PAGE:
Just picked up a Necky Dolphin that I had bought earlier in the year and a friend, who also picked it up, has been has been holding it.
It needs overhauling and I have a few questions for anyone that’s familiar w/ these particular kayaks.
First off I believe that the cord/rope(?) that they have on the rudder is not stock and possibly not routed correct. Are both lines supposed to go under the pad eye at the stern? And the rest of the routing?
The pad eyes around the seat area, especially on the left side, are a bit confusing.
Also what are the pad eyes around the foot area for? And I see that some are riveted on and others nut & bolt. Any reason why?
I also see that the holes that the rudder control wires run through are open to water intrusion, is that normal?
I’ve tried finding catalogs and/or info on the Neckys and it seems pretty thin out there unlike the other yaks I have or have overhauled.
Thanks for any info.
If I remember the Dolphins were discontinued some time ago. Long ago I paddled several dolphins and I don’t remember one having a rudder. It’s likely someone added the rudder ad hoc. Best bet would be to post a picture of where the cables routed. Same with the padeyes. Someone probably added them at different times , some with nuts and bolts where they can reach inside and some with blind rivets where they couldn’t reach. The padeyes may be for leg straps, again a picture would be helpful.
I agree photos would be good, as i am also going on memory on the boat.
The pad eyes by the feet might be for thigh braces. A brace would attach there and also back by the seat. One set for each side.
The ones that are nut and bolt are likely stock, or in places where the backside could be accessed (like near a hatch). The riveted ones are likely aftermarket in spots they couldn’t access the back. Riveting is not known to be a secure way to attach to plastic boats.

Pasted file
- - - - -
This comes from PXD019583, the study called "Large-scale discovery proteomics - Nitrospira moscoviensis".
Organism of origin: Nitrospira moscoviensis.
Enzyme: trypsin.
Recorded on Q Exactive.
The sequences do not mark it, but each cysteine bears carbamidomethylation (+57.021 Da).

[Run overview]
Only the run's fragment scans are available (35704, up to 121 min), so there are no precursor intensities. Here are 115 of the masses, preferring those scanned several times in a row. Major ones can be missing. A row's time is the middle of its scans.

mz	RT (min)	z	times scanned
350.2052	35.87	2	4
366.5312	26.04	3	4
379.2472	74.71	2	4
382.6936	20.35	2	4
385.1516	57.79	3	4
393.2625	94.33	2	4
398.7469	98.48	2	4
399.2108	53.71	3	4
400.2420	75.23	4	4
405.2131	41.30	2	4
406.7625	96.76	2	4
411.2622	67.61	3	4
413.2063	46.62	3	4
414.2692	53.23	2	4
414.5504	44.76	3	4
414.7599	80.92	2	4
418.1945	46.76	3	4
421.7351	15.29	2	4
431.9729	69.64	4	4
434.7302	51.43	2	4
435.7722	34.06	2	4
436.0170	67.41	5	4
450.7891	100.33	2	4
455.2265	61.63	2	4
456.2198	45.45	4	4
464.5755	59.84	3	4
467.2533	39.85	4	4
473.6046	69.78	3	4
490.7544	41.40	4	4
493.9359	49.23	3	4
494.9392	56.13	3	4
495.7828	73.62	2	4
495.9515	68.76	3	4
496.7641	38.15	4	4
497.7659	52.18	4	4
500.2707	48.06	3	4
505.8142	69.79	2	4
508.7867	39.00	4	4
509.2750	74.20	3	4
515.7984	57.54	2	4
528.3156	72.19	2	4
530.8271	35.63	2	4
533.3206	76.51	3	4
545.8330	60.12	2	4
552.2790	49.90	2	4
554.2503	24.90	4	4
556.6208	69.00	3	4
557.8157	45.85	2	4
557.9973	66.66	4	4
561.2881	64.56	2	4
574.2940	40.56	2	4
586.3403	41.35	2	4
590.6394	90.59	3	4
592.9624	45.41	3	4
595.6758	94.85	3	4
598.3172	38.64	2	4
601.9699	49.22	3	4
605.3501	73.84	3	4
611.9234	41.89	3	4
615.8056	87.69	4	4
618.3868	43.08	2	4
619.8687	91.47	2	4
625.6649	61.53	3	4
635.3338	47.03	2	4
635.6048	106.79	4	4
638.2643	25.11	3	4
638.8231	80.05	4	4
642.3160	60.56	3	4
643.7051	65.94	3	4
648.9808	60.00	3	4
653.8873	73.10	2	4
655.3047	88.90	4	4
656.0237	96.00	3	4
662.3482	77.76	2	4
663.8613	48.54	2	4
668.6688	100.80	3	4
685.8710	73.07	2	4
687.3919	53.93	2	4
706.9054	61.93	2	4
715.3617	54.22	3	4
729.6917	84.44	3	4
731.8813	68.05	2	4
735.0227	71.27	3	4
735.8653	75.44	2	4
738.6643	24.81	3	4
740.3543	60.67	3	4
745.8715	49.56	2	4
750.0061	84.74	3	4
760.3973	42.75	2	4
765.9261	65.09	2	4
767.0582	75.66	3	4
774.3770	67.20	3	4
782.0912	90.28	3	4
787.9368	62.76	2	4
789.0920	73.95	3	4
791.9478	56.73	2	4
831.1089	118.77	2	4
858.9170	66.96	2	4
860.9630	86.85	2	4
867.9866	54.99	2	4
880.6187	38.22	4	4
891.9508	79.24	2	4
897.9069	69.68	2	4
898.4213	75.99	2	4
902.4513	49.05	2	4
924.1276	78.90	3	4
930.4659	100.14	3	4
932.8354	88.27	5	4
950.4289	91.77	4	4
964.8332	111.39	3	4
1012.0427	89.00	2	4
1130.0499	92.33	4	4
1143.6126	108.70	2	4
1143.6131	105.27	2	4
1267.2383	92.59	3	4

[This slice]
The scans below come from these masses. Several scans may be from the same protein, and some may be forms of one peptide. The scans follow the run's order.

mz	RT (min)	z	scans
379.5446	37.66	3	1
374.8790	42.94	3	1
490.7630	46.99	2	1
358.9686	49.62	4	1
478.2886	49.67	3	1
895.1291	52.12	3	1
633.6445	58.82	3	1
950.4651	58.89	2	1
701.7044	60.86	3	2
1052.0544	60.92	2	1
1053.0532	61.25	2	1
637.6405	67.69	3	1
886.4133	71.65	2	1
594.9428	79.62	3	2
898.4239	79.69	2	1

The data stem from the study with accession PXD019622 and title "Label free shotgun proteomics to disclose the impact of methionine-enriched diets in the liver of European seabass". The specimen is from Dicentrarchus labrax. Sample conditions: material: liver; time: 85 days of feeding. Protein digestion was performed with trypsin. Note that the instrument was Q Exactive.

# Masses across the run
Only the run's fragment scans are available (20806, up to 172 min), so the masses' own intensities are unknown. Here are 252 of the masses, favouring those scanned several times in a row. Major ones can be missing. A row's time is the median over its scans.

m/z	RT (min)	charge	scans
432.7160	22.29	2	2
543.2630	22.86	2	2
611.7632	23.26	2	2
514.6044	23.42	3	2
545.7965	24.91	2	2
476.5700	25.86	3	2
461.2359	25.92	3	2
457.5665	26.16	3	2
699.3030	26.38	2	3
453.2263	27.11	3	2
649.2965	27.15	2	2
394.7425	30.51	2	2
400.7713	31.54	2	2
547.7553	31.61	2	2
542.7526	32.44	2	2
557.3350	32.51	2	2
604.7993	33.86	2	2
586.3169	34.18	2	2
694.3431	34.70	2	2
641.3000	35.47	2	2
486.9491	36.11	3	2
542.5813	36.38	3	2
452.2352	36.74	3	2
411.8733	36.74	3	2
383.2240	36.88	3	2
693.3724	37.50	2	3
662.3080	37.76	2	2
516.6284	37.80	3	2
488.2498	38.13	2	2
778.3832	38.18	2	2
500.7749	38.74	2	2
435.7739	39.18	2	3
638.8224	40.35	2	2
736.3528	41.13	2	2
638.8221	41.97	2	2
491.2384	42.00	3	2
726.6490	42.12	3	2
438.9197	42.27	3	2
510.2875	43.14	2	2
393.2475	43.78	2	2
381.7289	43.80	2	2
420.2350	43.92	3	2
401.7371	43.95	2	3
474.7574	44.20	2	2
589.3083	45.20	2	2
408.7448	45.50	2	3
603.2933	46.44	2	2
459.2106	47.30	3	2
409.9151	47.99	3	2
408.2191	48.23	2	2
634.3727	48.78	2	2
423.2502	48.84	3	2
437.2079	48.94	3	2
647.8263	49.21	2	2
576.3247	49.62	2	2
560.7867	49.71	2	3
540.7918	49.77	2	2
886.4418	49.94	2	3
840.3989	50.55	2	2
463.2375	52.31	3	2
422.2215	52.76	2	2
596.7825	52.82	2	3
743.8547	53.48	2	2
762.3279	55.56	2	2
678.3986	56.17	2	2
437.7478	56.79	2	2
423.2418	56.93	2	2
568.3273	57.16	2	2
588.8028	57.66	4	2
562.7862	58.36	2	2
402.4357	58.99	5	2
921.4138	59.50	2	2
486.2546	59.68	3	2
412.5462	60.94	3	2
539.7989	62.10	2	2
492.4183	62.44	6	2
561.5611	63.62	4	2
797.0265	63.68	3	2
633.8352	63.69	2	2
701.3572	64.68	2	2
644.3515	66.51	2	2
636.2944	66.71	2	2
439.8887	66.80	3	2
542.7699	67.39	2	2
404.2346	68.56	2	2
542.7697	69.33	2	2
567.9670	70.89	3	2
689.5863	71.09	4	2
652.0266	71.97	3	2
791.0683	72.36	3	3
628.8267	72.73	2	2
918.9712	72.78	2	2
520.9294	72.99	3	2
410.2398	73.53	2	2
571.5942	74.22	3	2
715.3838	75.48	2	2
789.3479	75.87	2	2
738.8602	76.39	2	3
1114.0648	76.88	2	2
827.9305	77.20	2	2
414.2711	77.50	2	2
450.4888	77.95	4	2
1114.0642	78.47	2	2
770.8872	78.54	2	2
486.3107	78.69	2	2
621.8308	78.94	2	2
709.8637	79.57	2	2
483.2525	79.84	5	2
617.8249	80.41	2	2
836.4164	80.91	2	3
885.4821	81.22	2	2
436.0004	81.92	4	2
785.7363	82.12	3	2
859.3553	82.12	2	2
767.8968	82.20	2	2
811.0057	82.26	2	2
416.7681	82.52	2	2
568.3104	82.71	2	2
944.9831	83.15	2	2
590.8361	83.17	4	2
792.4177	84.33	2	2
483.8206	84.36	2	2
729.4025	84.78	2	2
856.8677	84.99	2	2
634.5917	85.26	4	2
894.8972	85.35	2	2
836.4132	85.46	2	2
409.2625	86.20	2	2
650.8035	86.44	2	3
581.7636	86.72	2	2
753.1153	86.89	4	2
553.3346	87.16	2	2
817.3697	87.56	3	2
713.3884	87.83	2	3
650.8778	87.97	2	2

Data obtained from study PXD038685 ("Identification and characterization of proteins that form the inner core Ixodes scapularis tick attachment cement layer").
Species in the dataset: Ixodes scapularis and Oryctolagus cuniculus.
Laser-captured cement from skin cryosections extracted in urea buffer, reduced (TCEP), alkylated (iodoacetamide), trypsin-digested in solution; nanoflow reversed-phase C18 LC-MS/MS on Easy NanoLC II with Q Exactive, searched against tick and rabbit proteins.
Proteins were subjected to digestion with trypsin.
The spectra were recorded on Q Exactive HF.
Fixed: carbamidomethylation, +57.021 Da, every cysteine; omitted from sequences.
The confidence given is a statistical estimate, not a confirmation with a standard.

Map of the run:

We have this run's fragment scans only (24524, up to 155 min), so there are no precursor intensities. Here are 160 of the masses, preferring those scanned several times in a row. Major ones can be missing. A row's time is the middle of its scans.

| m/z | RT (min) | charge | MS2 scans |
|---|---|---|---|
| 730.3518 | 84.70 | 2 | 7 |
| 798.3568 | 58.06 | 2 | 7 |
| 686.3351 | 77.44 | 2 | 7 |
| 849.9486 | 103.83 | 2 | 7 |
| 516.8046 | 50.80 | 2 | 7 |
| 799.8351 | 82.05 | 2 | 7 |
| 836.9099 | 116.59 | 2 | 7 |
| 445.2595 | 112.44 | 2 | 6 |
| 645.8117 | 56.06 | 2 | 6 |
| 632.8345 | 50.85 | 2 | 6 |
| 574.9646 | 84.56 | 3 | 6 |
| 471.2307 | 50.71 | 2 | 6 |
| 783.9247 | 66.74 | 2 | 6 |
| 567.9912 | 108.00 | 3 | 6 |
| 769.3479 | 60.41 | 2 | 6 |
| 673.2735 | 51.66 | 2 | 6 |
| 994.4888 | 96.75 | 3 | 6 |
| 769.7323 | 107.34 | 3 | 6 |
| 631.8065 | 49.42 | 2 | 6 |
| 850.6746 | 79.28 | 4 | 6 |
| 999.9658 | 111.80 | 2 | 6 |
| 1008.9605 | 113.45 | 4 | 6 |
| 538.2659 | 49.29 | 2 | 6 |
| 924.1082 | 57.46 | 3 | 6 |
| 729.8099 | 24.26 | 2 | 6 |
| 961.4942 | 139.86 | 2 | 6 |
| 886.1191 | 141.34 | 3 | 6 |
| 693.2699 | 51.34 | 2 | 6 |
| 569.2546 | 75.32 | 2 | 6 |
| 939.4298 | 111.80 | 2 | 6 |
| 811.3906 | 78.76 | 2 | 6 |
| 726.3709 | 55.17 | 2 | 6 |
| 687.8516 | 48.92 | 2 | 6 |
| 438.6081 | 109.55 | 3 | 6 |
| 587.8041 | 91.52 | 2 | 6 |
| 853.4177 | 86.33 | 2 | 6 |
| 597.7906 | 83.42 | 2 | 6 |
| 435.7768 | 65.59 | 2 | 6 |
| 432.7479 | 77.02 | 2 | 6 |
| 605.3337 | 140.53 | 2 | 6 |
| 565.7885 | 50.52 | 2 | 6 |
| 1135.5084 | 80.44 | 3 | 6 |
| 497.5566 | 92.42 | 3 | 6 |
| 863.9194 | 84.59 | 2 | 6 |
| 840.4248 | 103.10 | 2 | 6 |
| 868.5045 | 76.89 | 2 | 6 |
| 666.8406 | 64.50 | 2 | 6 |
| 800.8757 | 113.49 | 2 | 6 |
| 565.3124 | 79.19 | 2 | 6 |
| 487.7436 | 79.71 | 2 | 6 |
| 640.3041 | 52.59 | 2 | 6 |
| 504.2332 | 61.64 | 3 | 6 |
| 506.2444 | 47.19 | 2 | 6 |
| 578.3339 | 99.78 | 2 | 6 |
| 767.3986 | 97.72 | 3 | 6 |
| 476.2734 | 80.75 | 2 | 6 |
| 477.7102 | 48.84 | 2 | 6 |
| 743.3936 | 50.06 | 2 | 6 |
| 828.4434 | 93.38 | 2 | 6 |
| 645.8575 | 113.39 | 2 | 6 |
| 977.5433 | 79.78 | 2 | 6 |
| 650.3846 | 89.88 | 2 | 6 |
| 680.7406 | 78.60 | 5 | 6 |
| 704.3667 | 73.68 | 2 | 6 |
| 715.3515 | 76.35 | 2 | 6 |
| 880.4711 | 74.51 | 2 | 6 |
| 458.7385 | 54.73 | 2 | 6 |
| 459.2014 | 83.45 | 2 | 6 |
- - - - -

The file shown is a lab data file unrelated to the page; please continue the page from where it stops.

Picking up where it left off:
Totally my bad, I intended to post pics and even have them already . . . guess I was doing too many things that morning.
Pad eyes near the feet,
I can easily get more if better/closer views are wanted.
A factory installed rudder was an option with the Dolphin, but looking online it seems that few people paid for the option. The rudder looks identical to the rudder on my 1999 Arluk 1.9.
Rudder cables are typically encased in tubing from where they enter the hull by the rudder to where they exit in the cockpit to prevent water from entering the hull.
The rudder assembly has Necky molded into it. So it does seem like whoever had it was one of the few.
It looks like a factory rudder that someone replaced the up/down line on.
I think that, originally the loop of rope only went to one side. If you return it to that tie a few inches of bungee into the loop. That will allow to keep the loop tighter.
It does look like the pad eyes that are riveted are the ones in places that can’t be reached.
So after taking the rudder apart and putting it back together several times (I think I might be an expert at that now) I got the drop line adjusted and added some shock cord scrap that I had.
I think I got it run correctly after hunting up online photos of such. I personally have never had a ruddered yak or worked on one.
Eventually I’ll replace the drop line as this one has some stretch to it and would rather have something like deck line that doesn’t have much, if any.
Hi. You might call lands end dealer in Maine with a call, they are very informed and may be able to help.
My wife has a Necky Looksha IV with a similar rudder setup. I have two comments:
- Deploying and retracting the rudder are pretty much a blind operation and it can be difficult to determine which line you are pulling. So in one line I have 2 knots and the other 1 knot. So you can tell by feel which line is which.